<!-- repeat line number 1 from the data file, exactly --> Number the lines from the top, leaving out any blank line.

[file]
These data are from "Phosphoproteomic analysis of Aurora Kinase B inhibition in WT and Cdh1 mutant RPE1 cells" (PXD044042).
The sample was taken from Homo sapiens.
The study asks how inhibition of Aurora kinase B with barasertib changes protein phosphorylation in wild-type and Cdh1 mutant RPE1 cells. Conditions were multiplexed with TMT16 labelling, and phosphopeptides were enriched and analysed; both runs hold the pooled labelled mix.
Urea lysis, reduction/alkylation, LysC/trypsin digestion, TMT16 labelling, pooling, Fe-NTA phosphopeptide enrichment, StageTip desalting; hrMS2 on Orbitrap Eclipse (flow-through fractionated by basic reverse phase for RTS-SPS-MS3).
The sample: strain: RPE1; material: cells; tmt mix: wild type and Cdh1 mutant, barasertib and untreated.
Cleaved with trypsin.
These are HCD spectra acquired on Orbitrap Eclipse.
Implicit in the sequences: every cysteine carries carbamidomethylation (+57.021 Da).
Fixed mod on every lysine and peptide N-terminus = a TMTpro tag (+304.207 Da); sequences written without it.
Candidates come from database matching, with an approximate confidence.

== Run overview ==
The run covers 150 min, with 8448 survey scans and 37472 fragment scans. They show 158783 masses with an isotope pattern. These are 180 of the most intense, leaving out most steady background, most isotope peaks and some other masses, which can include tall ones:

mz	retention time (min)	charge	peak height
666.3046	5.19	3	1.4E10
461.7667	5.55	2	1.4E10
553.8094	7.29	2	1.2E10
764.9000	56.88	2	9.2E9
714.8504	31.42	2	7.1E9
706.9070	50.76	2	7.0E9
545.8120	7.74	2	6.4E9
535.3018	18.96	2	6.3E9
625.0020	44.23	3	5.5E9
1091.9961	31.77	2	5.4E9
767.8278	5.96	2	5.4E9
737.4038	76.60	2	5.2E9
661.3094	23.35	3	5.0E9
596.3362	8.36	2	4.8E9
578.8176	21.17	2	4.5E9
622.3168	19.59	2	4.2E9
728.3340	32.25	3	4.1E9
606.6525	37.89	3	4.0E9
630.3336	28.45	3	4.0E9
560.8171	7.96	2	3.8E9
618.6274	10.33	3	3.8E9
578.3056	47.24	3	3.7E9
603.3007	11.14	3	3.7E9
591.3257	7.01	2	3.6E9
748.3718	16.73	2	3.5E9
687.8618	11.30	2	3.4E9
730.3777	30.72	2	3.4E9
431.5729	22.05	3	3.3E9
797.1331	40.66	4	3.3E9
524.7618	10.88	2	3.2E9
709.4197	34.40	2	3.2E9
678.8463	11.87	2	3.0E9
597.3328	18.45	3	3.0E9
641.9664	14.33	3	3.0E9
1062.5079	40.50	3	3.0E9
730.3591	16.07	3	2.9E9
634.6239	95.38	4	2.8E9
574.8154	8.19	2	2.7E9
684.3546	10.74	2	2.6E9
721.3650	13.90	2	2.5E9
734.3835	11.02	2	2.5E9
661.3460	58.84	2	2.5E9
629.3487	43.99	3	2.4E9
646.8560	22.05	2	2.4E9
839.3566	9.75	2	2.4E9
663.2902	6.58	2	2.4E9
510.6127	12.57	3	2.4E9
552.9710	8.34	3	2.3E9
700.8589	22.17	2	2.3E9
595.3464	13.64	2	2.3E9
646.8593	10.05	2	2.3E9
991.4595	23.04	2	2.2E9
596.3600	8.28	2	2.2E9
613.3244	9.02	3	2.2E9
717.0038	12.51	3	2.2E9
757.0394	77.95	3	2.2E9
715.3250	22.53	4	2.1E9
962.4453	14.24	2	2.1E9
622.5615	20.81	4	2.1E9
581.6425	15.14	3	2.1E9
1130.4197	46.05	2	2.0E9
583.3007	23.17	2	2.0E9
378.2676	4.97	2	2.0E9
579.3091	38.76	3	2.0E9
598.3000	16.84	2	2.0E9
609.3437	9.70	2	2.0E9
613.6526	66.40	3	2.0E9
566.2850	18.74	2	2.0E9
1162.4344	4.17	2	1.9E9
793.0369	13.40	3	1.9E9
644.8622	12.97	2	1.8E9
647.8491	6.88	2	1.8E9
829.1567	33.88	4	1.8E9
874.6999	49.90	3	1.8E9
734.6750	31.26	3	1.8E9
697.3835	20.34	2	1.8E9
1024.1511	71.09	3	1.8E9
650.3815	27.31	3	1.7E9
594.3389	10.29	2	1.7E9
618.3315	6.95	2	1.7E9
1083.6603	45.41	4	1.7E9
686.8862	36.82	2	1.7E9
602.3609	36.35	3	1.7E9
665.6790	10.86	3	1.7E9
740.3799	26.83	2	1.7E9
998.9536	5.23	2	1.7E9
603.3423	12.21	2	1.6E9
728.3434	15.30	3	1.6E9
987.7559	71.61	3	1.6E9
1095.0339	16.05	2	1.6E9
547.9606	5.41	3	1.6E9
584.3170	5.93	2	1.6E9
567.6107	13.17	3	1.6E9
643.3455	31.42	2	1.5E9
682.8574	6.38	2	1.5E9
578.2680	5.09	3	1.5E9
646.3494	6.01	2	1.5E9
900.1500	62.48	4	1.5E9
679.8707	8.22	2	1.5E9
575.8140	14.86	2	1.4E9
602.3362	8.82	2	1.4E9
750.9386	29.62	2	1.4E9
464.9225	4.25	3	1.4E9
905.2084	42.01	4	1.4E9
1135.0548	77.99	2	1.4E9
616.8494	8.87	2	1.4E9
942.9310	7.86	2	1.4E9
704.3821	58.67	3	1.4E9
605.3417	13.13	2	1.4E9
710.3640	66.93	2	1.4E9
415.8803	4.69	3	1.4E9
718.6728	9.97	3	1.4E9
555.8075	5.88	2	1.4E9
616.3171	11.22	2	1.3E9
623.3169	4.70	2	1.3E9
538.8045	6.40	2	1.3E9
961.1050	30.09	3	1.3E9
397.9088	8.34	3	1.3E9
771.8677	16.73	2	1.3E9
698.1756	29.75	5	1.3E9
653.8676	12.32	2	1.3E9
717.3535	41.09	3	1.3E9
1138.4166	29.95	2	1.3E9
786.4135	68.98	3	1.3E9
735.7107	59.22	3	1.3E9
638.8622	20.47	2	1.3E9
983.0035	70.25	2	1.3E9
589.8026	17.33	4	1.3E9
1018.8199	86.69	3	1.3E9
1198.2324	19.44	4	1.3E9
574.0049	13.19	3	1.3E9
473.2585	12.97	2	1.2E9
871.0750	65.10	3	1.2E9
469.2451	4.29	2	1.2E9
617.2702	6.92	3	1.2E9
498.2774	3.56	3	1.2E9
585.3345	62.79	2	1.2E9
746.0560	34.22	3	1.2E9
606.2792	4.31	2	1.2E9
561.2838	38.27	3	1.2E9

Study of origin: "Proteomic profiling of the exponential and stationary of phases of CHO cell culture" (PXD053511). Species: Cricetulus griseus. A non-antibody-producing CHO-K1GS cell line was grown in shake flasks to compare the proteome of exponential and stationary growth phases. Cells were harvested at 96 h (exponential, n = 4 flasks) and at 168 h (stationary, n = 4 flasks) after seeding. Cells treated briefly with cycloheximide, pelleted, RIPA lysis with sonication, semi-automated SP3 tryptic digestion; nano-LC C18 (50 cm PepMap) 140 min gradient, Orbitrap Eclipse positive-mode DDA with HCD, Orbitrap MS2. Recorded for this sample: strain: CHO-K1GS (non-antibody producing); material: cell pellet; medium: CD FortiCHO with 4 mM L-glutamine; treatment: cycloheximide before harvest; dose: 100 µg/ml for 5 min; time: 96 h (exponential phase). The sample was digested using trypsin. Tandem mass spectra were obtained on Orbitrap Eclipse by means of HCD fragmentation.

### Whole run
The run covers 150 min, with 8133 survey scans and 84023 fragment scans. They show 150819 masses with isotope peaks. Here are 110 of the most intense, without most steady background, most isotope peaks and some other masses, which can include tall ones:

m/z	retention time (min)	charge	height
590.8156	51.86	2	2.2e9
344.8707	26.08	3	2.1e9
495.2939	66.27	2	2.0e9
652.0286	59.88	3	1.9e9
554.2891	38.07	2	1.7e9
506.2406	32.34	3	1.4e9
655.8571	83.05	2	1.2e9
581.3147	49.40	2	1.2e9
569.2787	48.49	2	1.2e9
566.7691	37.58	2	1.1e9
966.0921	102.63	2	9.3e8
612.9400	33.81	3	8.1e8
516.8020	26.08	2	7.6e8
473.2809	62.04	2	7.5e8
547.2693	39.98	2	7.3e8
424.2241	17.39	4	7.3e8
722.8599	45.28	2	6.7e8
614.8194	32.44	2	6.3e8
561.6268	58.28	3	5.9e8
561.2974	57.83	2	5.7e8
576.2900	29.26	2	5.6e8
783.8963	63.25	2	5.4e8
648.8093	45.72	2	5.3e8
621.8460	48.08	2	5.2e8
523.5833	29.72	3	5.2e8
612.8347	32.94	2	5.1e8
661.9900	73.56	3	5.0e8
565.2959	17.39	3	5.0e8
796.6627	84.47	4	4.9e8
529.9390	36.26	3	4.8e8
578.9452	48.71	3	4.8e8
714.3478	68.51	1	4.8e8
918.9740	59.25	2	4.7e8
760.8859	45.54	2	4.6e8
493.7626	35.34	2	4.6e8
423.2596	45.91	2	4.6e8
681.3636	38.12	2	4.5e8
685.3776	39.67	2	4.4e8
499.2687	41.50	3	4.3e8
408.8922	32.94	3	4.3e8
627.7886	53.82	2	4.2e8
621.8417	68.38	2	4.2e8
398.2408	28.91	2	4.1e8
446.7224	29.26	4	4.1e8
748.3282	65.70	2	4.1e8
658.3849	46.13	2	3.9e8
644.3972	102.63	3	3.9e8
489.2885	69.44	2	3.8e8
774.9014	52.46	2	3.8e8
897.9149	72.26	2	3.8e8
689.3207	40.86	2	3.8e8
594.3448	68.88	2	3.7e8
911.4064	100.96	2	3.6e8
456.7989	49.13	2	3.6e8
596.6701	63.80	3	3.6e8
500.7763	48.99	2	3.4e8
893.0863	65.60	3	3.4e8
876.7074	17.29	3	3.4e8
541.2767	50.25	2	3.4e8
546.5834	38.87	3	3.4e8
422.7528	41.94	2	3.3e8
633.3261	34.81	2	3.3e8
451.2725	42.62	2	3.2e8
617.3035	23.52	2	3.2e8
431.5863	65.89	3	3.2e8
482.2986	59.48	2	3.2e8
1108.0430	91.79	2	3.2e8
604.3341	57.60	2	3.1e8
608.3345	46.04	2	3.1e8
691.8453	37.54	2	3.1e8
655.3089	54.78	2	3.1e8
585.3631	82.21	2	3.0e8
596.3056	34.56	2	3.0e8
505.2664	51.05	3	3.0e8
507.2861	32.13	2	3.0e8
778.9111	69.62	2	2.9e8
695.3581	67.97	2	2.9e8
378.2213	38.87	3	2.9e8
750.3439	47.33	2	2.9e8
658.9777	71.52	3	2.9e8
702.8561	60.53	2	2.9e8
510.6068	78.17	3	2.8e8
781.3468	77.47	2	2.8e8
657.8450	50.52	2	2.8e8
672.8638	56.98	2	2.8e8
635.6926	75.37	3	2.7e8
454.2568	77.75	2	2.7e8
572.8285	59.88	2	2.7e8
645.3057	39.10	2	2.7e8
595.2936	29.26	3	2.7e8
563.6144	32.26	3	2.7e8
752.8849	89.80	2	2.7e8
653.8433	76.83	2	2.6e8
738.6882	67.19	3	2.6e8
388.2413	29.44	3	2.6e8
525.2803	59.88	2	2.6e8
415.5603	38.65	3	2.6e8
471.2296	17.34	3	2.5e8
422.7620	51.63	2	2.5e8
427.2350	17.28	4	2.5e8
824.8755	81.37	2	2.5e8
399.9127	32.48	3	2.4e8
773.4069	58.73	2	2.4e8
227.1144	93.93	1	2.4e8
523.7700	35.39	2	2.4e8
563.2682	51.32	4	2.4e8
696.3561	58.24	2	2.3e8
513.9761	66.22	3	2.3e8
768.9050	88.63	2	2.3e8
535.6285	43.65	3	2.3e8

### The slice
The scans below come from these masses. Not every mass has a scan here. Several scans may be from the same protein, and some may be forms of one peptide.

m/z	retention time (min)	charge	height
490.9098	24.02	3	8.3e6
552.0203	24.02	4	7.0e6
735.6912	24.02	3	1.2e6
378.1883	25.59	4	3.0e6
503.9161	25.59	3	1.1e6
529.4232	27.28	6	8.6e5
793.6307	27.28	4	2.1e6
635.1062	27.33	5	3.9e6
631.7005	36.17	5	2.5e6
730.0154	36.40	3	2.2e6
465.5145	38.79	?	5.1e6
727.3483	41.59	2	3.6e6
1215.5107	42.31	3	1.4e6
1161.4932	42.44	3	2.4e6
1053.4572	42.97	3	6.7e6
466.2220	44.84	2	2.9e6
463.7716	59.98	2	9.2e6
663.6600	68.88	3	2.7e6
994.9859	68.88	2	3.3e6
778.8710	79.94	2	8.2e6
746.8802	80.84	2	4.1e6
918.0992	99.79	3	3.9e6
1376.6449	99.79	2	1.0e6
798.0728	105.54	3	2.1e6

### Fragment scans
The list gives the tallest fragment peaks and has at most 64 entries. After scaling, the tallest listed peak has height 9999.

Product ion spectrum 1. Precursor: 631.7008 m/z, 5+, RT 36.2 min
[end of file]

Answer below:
These data are from "Phosphoproteomic analysis of Aurora Kinase B inhibition in WT and Cdh1 mutant RPE1 cells" (PXD044042).